The Most Elite Award Isn’t the EGOT, It’s the ONK

By  · Published on February 4th, 2015

NBC

The EGOT is great. There’s no denying that. It’s the American entertainment grand slam, and the rarity with which it’s earned (12 people) only adds to its elite status. Tracy Jordan was right.

But there’s another award mash-up that’s so elite only one person has ever done it. That award combo is the ONK, and that person is George Bernard Shaw.

Shaw is the only person to win an Oscar and a Nobel Prize, and he was offered a Knighthood for good measure.

Shaw earned the Nobel Prize in Literature in 1925 for – as is the case with many recipients – his overall body of work up to that point, which included a healthy amount of vibrant novels and plays that explored the human capacity for hope within a twisting satirical viewpoint of social norms. The award came on the heels of his “Saint Joan,” a moving play based on the life of Joan of Arc – a popular figure who would be part of another masterpiece only a few years later in Carl Theodor Dreyer’s 1929 Passion of Joan of Arc. There was also the sprawling “Back to Methuselah” – which may have played as a 1920s version of The Fountain – and the play he may be most known for, “Pygmalion.”

It’s that play which he’d adapt for a 1938 Leslie Howard-starring film that earned Shaw the Oscar for Best Adapted Screenplay, making him the only Nobel Laureate to win an Academy Award.

What’s maybe most interesting about the distinction is that Shaw wasn’t merely a dabbler in Hollywood. He’d appeared as an actor in several short films in the 1910s, and Pygmalion wasn’t his only foray into screenwriting. Simply put, Shaw wasn’t a Nobel Laureate coming down off his pedestal to grace moving pictures with his big, playwright mind. A humanist who was devastatingly funny for everyone with the right dent in their brain, he was also an aging writer willing to experiment in a new form of storytelling. Several of his plays, including “Saint Joan,” made it to the big screen , and he wrote three of the accompanying screenplays. That includes Caesar and Cleopatra, his last, written when he was 89 years old. For a man born 8 years before the Civil War started, he had an excellent movie career.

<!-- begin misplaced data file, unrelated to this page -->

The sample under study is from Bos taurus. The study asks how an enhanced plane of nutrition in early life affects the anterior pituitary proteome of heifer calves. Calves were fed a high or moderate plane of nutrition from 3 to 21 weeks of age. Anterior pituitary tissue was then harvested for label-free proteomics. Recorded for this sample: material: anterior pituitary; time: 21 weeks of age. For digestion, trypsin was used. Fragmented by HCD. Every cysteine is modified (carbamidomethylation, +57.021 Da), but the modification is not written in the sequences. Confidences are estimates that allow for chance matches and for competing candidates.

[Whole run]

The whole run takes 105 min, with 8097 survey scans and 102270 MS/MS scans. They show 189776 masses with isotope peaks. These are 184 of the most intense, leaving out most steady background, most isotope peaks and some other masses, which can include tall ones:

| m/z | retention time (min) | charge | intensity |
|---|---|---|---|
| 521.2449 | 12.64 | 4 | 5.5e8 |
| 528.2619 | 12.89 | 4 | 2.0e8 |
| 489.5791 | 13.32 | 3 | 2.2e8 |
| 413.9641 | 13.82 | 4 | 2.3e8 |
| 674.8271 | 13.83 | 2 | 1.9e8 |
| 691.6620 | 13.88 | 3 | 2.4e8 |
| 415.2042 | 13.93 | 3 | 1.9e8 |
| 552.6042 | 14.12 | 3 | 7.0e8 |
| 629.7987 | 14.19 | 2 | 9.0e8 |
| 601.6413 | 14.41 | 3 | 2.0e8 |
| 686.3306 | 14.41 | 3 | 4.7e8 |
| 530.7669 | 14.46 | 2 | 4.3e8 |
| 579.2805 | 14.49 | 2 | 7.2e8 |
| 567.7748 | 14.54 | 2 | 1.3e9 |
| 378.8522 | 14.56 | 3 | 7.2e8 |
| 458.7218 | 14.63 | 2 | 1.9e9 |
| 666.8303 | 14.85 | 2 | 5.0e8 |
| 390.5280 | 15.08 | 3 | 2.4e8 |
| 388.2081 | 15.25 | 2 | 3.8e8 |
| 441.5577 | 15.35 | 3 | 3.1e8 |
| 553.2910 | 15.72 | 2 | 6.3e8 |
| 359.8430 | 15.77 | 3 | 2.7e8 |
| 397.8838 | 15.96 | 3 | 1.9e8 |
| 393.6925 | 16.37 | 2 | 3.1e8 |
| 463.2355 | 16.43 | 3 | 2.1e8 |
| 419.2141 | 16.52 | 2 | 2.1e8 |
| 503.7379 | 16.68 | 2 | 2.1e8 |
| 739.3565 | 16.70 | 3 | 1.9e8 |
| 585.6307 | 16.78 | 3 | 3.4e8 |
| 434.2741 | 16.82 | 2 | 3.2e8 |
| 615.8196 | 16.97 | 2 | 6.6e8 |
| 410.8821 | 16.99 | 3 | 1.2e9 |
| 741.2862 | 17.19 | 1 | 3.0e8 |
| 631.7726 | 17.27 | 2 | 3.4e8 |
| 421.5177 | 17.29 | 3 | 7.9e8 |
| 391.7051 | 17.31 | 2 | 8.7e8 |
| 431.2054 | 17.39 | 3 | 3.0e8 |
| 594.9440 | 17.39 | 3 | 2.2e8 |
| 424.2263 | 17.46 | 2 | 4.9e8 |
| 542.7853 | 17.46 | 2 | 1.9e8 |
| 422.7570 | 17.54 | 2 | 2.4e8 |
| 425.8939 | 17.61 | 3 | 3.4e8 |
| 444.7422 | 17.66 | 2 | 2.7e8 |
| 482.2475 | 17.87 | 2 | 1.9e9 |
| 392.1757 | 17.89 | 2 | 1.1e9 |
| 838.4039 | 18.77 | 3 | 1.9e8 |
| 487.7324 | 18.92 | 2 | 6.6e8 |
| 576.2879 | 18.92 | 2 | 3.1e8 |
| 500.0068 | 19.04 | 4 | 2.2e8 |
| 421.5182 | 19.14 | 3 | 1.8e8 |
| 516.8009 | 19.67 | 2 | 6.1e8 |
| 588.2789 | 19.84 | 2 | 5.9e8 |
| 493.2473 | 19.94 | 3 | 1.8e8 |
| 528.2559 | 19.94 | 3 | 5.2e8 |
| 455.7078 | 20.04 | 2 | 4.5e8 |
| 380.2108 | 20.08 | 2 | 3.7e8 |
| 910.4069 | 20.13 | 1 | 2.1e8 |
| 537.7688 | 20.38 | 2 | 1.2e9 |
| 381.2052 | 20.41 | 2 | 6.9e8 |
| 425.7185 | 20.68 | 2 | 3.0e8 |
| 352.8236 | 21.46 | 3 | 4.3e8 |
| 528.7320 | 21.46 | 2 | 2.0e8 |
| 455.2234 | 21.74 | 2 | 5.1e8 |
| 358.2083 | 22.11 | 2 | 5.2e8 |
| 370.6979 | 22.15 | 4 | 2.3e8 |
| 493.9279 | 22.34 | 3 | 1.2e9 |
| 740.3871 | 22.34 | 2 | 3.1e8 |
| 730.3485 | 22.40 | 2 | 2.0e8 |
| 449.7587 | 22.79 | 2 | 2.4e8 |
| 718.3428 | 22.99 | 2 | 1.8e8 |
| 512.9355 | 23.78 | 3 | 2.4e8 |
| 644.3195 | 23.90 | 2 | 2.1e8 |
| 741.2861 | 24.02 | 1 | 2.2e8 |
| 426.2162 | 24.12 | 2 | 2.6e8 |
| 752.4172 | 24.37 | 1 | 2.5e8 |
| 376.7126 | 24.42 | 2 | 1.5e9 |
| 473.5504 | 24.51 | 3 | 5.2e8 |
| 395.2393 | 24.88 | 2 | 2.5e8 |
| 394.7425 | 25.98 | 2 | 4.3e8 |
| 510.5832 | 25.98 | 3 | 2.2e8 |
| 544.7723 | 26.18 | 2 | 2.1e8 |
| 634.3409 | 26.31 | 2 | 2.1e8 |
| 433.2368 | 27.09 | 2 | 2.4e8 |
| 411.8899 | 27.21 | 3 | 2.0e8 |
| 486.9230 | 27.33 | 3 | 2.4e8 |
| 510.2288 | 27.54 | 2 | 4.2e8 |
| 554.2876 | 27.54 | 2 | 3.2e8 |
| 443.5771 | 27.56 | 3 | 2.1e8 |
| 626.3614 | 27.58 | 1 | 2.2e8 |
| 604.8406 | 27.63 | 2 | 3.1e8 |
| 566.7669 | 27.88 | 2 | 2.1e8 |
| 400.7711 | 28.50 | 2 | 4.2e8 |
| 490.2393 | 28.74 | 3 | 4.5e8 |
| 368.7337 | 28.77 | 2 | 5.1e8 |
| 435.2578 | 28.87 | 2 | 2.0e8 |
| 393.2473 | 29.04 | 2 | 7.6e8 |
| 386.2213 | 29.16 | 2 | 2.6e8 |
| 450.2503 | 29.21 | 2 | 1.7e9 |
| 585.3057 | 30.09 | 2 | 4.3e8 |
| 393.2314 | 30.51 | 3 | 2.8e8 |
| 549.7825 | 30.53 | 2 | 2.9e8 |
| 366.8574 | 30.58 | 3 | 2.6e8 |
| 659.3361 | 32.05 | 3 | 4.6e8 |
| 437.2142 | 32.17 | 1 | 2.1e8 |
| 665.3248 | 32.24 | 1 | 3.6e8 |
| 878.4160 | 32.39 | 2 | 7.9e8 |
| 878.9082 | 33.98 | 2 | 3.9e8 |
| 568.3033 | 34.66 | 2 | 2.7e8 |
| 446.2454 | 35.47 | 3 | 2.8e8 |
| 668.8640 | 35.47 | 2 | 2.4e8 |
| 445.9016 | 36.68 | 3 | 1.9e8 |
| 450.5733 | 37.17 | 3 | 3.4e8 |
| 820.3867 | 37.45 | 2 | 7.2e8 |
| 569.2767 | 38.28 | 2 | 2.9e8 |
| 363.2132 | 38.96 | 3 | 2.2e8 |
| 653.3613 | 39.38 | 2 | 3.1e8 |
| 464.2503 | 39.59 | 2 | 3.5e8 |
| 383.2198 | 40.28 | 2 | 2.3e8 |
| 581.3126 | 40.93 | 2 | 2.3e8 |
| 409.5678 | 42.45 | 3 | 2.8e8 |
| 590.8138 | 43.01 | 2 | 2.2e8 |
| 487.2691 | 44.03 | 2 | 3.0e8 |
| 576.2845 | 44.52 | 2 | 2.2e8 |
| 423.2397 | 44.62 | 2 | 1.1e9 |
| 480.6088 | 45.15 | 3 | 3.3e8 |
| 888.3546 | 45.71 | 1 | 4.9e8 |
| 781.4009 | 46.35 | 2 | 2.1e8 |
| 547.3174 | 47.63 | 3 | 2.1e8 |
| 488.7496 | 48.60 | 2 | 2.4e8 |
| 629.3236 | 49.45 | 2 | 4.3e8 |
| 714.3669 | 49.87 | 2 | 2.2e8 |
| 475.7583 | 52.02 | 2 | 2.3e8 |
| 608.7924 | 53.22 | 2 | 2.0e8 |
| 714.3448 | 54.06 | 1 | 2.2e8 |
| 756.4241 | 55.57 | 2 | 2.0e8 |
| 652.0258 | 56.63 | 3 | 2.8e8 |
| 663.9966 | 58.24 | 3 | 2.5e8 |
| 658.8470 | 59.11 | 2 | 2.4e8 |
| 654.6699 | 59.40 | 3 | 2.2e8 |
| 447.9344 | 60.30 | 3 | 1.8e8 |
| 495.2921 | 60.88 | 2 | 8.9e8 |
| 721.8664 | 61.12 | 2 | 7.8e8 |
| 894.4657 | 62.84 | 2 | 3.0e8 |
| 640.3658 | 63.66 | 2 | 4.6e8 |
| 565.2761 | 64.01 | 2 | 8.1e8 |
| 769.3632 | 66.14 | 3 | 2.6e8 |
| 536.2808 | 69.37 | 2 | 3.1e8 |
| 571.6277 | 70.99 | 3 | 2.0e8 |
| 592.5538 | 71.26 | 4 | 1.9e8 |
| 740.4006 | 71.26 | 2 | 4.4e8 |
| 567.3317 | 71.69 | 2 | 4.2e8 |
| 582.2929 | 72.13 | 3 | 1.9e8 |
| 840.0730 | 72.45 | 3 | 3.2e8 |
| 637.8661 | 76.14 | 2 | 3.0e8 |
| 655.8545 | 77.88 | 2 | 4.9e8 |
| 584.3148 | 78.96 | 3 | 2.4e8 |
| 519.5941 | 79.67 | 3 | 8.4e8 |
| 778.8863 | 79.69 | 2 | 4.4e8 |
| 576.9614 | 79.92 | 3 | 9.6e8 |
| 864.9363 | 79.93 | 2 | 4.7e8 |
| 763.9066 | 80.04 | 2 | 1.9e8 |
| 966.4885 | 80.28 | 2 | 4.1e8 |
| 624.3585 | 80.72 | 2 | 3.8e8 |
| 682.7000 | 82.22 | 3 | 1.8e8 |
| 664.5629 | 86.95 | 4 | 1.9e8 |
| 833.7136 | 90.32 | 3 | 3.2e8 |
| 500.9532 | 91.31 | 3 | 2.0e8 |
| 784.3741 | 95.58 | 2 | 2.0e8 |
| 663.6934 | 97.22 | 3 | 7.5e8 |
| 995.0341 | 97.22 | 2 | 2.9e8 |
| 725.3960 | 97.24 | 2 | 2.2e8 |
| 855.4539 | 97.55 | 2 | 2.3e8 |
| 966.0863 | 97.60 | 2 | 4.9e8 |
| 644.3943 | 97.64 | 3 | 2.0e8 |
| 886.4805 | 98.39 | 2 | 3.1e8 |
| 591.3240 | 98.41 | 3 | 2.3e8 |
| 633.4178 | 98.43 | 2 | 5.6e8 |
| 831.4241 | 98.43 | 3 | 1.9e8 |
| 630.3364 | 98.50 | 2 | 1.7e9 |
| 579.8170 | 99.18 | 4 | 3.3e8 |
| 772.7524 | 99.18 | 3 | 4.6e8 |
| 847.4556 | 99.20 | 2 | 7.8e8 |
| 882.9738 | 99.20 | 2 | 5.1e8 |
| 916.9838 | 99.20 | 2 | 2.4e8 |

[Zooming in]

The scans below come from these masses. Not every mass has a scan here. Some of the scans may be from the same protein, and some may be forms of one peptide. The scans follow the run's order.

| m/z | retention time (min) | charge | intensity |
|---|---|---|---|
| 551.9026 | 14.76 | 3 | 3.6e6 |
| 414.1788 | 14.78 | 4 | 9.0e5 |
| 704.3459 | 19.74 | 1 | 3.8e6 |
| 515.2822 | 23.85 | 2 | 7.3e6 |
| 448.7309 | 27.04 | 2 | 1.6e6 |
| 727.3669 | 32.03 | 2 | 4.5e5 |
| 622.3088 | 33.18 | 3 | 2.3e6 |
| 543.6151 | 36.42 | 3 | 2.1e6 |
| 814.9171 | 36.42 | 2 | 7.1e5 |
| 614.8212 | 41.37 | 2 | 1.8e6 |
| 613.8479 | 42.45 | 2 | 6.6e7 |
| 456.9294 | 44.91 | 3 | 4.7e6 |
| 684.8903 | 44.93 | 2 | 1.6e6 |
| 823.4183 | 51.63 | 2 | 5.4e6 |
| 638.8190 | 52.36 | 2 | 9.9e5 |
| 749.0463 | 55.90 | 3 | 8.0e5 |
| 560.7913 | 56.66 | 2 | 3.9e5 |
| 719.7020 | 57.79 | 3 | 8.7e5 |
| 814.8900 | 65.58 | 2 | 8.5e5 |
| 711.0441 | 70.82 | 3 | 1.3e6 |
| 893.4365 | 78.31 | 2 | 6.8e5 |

Part of what makes the Oscar/Nobel match-up so amazing is that we don’t typically think of those worlds colliding. There have been plenty of movies made from the work of Nobel Laureates (think Sinclair Lewis, Eugene O’Neill, Grazia Deledda, Ernest Hemingway), but it’s rare for those writers, even in the modern era, to write their own adaptations, or to work in movies at all. Plus, Nobel winners in physics haven’t been nearly as prolific as screenwriters as you’d hope.

There is one man that has an earnest challenge to Shaw’s status as a singular ON holder: Al Gore. He won the Nobel Peace Prize in 2007 for his work on climate change, the same year An Inconvenient Truth won the Oscar for Best Documentary. It’s a nice bit of symmetry, but the Oscar naturally goes to the filmmaker (Davis Guggenheim in this case), and not the subject of the doc. Still, Gore is the closest person to scratching at Shaw’s coattails on this front.

Regarding the K part of the ONK, Shaw was offered a knighthood but rejected it (not a big fan of kneeling, maybe?), so you can drop the K element if you’re a stickler, but Shaw still remains the only human to combo a Nobel and an Academy Award. Plus, rejecting a knighthood is a mic drop move if there ever were one.

I’m surprised that we haven’t seen more Nobel Laureates working in film, if only because cinema is over a century old now. Also because there are a lot of important filmmakers telling vital stories that embody the spirit of Alfred Nobel’s award. Maybe one day it’ll be expanded to include filmmaking as its own category of consideration. Stranger things have happened. Hopefully Alice Munro writes the next Transformers movie and takes her shot at ON glory. Bonus points if she makes it a musical.

One last thought about this monumental bit of trivia – George Bernard Shaw died 9 years before the first Grammy ceremony, 1 year after the first Emmy ceremony and 3 years after the first Tony ceremony. If he’d had just a few more years with a pen in hand, he could have made a genuine push for the EGONT.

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